As red blood cells zip through vessels, they deliver oxygen to nearly every nook and cranny of your body. But oxygen isn’t all they can tote around. By engineering red blood cells to have “sticky” proteins on their surface, a team of researchers has given the cells the ability to carry anything from drugs to treat immune disorders or cancer to radioactive molecules used in imaging of blood vessels.
“This is really a great idea, and a very novel approach,” says biochemist Vladimir Muzykantov of the University of Pennsylvania, who was not involved in the new work.
Red blood cells account for a quarter of all human cells in the body and survive for an average of 4 months. Their ubiquity and long life makes them an ideal vehicle to carry therapeutics throughout the body, says immunologist Hidde Ploegh of the Massachusetts Institute of Technology in Cambridge. Previously, researchers have loaded red blood cells with drugs by pushing the molecules through the cell’s membrane into its interior, but the process weakens the cell, and the molecules are released only when the cell reaches its final destination.
Ploegh and his colleagues instead wanted to attach molecules to the outside of red blood cells. Because red blood cells don’t have nuclei—and therefore lack genetic material that can be tweaked to make new proteins—the researchers turned to erythroblasts, precursors to red blood cells that still contain DNA. The scientists added to erythroblasts altered versions of genes that are known to encode proteins found on the surface of red blood cells. The introduced gene sequences, though, had modifications so that the erythroblasts produced surface proteins with an extra marker that’s recognized by a protein called sortase.
Those engineered proteins remained as the erythroblasts matured into red blood cells. When the researchers added sortase to the matured cell mixtures, the protein snipped off the ends of any proteins the researchers had genetically modified, leaving “sticky” trailer hitches for cargo. Any molecule with a corresponding sortase tag would then bind to the surface protein on the red blood cell. To show that the hitch would work, Ploegh’s team attached the vitamin biotin to red blood cells and infused them into mice. The biotin-toting cells survived for at least 28 days in circulation and did not harm the mice, they report online today in the Proceedings of the National Academy of Sciences.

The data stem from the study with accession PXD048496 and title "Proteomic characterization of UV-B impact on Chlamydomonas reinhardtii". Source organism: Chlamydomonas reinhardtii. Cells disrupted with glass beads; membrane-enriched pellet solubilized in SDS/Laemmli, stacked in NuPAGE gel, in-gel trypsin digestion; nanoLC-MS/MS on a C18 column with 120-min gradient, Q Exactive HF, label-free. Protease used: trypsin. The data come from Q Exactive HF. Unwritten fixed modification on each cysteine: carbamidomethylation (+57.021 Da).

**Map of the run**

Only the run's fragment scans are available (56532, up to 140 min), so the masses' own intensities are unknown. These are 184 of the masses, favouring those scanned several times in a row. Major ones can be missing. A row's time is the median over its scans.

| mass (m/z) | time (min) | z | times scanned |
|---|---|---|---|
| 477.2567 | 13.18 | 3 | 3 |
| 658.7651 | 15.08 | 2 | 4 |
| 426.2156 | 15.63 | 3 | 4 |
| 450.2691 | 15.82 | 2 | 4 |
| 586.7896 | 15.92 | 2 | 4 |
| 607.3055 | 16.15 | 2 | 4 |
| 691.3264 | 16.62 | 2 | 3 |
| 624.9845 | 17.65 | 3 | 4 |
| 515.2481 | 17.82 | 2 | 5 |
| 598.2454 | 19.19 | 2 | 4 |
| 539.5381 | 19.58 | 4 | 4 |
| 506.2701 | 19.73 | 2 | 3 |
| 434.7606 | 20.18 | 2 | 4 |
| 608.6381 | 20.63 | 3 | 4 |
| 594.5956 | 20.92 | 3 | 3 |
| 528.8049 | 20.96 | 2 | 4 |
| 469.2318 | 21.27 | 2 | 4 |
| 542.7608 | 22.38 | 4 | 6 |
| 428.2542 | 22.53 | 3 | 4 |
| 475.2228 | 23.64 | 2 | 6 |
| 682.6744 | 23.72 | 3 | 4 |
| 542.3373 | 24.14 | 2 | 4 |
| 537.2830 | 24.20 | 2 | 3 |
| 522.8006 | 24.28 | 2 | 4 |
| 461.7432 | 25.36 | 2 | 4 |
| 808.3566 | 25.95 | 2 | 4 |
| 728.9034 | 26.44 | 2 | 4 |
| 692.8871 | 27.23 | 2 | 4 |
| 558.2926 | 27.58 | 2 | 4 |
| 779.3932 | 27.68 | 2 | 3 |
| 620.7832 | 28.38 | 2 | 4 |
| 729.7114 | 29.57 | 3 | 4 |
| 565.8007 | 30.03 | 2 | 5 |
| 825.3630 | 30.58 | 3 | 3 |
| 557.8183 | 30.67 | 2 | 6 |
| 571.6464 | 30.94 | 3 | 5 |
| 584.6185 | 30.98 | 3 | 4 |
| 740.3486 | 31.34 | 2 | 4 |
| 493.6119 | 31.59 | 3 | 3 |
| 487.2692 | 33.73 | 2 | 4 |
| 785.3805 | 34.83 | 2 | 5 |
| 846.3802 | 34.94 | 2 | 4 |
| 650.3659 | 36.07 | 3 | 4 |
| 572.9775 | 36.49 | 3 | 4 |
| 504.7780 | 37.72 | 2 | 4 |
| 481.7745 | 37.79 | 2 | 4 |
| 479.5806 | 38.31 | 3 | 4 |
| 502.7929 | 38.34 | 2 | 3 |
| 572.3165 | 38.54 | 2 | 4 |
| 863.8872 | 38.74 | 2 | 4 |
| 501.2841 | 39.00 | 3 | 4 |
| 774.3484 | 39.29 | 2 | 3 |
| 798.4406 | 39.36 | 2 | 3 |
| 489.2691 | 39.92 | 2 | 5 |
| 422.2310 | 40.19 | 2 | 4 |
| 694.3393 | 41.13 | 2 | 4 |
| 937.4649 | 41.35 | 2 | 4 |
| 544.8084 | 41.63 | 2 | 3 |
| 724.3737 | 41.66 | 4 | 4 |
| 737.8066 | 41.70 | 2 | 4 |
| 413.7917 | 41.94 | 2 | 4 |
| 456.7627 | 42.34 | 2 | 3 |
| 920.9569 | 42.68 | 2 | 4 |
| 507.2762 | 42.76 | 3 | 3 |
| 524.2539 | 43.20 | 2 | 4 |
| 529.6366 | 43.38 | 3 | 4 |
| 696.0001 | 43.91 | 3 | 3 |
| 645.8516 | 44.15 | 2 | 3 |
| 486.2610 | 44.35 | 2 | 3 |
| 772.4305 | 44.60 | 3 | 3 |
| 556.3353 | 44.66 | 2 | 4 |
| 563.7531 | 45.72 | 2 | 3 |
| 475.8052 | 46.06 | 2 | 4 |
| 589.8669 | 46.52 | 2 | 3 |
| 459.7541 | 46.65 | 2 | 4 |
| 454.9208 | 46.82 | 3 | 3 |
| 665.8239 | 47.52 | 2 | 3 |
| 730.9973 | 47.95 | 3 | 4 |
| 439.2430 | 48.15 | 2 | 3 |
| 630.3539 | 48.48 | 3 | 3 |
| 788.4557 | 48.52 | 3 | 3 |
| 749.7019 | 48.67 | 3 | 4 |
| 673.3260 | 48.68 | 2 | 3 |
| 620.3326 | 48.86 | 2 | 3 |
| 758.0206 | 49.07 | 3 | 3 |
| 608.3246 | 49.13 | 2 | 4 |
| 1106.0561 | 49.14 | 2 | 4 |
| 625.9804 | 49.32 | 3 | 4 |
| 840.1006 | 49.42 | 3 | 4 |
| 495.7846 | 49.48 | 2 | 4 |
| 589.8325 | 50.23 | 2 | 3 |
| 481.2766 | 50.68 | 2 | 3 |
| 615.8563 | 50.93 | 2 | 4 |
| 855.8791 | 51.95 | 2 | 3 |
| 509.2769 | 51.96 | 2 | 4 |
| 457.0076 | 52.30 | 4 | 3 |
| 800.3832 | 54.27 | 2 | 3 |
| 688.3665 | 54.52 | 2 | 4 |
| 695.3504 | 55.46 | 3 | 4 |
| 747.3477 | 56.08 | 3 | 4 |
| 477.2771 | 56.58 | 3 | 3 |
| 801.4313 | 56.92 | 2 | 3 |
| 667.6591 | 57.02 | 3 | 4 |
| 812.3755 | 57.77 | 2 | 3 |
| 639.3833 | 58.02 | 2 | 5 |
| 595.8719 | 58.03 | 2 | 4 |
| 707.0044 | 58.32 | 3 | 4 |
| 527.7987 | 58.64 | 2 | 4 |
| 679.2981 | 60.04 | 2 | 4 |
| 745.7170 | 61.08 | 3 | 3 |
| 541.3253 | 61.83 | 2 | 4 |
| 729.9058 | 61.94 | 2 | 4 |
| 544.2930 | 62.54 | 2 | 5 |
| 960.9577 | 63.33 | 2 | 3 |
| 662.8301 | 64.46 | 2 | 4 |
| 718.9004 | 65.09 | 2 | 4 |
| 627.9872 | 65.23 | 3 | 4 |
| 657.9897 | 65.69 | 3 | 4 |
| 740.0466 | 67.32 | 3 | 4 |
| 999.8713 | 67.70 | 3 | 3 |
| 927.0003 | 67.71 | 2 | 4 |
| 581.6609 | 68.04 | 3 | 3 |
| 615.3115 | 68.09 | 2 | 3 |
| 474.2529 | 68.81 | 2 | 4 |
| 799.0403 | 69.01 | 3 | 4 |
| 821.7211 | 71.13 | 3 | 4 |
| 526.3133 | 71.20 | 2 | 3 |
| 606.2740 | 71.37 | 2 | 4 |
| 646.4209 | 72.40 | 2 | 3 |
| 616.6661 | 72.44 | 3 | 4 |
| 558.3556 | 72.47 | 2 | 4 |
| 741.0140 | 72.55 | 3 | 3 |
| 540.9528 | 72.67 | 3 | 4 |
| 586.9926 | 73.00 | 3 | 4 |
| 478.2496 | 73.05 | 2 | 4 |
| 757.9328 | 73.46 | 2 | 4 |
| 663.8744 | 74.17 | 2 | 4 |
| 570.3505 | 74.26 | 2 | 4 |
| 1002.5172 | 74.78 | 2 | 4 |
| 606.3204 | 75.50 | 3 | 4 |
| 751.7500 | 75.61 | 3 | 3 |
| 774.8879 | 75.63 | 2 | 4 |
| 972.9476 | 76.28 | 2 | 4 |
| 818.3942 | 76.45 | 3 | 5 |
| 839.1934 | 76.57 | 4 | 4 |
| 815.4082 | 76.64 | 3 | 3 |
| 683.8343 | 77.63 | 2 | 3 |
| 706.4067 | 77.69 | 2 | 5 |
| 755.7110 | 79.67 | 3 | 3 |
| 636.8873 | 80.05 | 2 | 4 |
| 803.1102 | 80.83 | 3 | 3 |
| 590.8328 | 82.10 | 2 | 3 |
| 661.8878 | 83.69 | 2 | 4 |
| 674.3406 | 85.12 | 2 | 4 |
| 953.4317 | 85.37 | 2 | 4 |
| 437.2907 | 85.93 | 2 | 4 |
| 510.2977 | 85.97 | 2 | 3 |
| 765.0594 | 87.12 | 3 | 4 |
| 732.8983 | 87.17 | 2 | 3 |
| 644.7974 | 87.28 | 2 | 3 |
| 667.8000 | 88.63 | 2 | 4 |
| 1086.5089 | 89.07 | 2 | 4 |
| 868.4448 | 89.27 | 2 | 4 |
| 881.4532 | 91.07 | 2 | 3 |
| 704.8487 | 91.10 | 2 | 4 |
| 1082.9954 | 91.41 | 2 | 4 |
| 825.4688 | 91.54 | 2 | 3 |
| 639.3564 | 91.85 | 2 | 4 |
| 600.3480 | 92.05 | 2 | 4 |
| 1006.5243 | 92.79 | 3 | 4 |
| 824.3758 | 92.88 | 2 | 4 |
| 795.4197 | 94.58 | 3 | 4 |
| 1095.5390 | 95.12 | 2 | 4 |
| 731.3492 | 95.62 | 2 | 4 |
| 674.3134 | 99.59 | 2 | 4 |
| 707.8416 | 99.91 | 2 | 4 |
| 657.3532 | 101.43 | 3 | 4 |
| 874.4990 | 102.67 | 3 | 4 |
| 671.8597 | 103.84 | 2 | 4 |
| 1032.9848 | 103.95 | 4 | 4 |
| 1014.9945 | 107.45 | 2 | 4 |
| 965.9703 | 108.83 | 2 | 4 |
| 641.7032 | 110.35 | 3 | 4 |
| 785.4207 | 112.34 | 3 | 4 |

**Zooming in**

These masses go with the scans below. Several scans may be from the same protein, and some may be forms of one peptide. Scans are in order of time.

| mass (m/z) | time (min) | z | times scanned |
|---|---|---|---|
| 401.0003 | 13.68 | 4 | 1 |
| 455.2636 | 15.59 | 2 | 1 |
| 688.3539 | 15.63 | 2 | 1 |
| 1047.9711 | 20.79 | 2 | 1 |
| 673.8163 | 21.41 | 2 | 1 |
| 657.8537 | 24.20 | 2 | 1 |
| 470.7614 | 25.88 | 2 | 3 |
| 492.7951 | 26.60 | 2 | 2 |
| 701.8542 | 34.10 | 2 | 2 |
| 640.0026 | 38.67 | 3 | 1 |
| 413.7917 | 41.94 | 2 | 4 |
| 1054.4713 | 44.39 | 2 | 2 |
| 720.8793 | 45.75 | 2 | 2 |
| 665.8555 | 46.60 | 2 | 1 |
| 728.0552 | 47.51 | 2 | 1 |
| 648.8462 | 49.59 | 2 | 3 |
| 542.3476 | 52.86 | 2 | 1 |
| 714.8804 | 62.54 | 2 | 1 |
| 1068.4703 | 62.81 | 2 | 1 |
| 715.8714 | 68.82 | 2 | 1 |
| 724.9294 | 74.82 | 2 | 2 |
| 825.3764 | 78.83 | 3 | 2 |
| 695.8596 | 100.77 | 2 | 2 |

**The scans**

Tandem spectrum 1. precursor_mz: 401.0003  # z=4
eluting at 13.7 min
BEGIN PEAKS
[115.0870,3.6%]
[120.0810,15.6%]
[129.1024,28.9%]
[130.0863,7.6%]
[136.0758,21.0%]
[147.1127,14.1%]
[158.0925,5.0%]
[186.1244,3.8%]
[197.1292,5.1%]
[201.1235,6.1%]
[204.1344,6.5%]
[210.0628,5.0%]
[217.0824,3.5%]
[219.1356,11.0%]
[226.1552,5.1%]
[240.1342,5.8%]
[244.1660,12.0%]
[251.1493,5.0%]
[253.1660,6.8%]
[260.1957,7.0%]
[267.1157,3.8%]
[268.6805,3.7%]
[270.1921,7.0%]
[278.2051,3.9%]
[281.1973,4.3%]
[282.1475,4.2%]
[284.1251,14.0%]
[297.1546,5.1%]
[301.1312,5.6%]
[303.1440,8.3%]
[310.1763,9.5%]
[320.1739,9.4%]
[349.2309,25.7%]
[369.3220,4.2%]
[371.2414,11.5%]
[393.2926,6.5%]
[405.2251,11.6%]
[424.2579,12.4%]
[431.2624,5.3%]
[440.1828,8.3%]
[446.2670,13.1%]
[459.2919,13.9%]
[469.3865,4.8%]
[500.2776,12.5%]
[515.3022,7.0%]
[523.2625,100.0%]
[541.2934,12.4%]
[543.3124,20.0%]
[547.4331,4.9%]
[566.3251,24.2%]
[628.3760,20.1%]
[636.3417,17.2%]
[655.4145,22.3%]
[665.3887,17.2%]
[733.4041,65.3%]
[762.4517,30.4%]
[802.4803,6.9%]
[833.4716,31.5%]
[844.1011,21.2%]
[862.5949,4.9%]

Ploegh envisions the technique being used to create a new type of personalized therapy in the future—your own cells could be isolated, used to create stem cells that differentiate into erythroblasts, genetically modified to carry a molecule, and reinjected into your body. Any molecule that needs to be spread through the circulatory system could be the cargo. By the time the cells have matured back into red blood cells, they will have lost their DNA, eliminating the risk of ongoing mutations or the spread of genetic materials. “The payloads you can install are limitless,” Ploegh says. “But a lot of the applications are still, for now, hypothetical.”
Muzykantov, who has developed other approaches for using red blood cells as molecular vehicles, says the significance of the new method “exceeds just drug delivery.” It could be used to track red blood cells to diagnose blood diseases, spread imaging agents throughout the body to visualize atherosclerotic plaques or blocked arteries, or neutralize the immune system before transplants by blocking antibodies that enter the bloodstream.
“But there are lots of questions to address in animal models,” he adds. “I would love to see a demonstration that a real drug binds to a red blood cell using this approach and is still effective.”